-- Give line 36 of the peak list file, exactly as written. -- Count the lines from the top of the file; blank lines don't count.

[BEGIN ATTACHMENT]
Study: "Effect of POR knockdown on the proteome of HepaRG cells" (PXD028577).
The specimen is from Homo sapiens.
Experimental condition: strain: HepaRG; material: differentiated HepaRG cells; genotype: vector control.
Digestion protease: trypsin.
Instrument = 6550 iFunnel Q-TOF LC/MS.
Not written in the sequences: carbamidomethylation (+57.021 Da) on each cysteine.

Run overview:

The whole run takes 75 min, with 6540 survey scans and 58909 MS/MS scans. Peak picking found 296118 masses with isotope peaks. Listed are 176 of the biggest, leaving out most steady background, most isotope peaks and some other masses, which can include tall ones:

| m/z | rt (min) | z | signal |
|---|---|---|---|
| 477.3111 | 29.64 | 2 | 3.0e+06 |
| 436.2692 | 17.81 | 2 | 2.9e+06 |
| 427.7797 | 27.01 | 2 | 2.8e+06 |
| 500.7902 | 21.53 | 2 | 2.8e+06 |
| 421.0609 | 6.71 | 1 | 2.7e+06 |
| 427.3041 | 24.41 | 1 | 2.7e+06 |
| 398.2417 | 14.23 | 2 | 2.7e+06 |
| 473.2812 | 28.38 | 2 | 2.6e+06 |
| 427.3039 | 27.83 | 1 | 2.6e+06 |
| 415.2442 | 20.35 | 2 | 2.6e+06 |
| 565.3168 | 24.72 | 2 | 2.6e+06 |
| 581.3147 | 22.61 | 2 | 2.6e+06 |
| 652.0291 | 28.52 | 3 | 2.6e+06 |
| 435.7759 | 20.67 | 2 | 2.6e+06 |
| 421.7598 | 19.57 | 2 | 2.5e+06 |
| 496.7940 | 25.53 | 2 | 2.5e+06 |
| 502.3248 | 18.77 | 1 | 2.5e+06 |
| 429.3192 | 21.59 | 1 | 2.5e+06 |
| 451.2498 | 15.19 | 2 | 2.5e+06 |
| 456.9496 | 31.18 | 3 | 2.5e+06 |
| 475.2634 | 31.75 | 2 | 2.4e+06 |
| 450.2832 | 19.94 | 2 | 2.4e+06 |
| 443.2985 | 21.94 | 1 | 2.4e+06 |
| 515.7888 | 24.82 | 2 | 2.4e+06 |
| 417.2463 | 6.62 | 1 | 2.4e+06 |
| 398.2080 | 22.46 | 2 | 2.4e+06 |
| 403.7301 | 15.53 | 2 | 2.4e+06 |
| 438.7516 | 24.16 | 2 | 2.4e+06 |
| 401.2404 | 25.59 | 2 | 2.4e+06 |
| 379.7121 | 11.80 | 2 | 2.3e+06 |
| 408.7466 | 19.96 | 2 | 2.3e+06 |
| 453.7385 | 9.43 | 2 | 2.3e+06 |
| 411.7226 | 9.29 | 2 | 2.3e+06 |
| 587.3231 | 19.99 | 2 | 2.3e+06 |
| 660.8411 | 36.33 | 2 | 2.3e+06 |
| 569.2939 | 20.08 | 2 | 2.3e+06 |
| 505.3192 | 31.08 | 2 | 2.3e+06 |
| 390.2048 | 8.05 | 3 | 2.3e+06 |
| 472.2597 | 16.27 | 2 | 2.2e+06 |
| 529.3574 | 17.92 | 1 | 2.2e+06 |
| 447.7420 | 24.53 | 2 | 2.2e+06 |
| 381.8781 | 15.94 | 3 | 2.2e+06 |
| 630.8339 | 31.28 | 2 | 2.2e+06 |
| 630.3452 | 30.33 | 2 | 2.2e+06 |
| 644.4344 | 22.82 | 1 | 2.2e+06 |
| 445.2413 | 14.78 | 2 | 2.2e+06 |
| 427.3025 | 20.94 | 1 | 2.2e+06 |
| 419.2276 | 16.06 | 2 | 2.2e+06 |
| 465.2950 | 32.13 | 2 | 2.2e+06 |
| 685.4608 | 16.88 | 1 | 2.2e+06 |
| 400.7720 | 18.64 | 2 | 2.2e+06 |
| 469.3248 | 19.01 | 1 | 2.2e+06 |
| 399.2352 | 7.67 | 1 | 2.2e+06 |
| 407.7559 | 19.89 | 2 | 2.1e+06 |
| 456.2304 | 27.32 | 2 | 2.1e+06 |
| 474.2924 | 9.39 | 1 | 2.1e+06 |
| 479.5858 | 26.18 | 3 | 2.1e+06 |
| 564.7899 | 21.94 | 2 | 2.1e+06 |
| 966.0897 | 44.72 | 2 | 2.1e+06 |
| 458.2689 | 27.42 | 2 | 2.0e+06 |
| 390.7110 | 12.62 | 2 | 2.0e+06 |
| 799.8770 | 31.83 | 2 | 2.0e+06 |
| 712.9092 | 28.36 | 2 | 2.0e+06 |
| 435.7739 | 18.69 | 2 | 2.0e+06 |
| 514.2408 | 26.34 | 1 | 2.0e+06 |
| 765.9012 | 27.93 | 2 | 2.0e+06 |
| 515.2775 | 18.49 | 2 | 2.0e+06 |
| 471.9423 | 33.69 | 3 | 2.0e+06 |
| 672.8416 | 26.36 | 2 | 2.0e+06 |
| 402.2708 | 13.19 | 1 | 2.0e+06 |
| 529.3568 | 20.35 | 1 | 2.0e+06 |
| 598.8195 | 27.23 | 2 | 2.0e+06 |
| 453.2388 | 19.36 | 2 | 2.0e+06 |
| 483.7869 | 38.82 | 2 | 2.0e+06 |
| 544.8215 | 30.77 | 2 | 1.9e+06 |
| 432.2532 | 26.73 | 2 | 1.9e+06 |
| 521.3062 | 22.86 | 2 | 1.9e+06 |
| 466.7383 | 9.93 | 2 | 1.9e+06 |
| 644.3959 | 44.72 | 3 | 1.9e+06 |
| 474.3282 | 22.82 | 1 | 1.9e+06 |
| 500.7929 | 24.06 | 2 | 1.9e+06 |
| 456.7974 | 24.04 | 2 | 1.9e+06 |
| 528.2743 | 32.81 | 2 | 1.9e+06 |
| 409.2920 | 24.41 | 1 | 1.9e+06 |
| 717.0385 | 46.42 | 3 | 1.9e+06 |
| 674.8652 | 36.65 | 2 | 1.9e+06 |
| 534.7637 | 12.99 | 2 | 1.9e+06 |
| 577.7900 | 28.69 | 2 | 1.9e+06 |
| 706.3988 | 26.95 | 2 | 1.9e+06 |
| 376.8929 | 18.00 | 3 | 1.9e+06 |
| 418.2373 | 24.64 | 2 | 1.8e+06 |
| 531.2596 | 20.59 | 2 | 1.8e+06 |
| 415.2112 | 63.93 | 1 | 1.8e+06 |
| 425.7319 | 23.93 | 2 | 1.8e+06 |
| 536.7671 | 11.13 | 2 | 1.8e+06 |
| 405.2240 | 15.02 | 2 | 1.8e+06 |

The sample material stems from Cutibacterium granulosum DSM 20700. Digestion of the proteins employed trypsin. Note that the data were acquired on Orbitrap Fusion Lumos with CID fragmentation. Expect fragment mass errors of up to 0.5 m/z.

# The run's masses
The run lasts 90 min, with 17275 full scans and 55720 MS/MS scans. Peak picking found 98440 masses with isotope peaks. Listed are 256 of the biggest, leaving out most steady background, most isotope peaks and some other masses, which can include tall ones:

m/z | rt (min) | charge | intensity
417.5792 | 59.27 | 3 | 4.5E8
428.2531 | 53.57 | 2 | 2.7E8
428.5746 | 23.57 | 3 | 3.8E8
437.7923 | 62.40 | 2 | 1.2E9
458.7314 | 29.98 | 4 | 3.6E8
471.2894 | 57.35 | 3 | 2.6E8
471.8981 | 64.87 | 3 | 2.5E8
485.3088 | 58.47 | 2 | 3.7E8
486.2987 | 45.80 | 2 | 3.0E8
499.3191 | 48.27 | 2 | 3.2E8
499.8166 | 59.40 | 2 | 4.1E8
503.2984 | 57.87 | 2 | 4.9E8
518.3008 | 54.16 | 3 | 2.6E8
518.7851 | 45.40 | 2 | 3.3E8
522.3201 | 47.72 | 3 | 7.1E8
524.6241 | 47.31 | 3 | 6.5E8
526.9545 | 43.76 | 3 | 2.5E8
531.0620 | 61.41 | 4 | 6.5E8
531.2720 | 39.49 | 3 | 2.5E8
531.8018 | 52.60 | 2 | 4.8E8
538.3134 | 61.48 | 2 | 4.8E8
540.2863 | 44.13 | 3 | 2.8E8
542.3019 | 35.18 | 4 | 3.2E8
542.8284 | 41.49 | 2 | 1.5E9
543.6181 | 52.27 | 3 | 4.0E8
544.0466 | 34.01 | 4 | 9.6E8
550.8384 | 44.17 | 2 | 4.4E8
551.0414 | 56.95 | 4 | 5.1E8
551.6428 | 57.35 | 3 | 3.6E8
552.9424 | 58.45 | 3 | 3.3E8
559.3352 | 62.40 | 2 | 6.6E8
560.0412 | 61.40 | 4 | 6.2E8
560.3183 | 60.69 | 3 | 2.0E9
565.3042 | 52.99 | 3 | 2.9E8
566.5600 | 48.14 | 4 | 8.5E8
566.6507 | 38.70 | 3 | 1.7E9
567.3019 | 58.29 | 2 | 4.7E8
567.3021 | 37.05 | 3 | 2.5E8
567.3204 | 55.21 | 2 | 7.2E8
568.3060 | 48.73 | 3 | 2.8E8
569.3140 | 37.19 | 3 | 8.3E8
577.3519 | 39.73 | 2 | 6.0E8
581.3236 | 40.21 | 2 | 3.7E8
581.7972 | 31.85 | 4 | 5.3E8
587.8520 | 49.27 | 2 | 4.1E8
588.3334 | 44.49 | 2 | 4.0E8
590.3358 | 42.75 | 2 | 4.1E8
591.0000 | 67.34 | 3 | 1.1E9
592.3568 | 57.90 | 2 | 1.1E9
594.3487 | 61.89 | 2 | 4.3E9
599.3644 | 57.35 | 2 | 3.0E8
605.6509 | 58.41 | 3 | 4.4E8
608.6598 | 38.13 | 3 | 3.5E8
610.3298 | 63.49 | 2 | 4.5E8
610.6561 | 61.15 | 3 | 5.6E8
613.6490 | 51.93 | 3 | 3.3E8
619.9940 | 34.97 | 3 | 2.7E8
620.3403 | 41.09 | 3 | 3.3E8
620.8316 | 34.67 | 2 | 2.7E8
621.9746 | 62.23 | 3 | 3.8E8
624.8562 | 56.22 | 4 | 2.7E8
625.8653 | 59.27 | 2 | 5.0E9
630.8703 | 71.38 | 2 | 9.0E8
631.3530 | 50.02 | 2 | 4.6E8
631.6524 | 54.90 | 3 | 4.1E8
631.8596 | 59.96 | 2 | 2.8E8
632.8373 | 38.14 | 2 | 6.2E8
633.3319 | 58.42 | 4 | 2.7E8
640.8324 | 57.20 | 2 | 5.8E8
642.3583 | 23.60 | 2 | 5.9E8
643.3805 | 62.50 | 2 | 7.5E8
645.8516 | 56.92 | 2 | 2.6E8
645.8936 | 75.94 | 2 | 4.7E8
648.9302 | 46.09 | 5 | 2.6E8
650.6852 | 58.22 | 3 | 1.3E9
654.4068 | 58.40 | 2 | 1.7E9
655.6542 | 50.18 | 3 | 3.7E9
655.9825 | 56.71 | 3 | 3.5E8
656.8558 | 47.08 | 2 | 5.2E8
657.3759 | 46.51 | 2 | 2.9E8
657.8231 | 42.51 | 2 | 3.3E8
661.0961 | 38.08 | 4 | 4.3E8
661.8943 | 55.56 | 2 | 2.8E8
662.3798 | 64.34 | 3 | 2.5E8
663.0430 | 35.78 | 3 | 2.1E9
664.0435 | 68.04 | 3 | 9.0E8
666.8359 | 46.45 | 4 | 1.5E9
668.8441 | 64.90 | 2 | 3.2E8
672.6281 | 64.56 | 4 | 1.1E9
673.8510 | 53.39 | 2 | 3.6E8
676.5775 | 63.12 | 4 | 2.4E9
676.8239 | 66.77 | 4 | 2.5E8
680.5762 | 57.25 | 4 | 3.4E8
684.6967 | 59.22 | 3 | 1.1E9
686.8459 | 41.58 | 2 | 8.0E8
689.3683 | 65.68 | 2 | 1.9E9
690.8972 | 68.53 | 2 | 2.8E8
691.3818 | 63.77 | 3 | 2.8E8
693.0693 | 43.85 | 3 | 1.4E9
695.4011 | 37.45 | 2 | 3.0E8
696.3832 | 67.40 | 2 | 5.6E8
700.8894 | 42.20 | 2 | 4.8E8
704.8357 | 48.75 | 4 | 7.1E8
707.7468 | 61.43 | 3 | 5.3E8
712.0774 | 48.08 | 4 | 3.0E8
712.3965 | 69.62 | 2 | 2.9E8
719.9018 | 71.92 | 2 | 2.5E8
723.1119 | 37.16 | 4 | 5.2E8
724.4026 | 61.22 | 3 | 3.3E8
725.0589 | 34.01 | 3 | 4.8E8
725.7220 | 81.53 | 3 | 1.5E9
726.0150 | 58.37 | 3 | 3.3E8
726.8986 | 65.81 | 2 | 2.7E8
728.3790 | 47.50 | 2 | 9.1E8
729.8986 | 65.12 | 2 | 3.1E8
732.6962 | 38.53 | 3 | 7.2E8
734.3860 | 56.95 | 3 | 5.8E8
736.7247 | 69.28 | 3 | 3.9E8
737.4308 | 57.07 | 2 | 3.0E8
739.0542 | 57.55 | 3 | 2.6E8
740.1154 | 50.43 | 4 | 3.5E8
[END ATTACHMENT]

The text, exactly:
| 398.2080 | 22.46 | 2 | 2.4e+06 |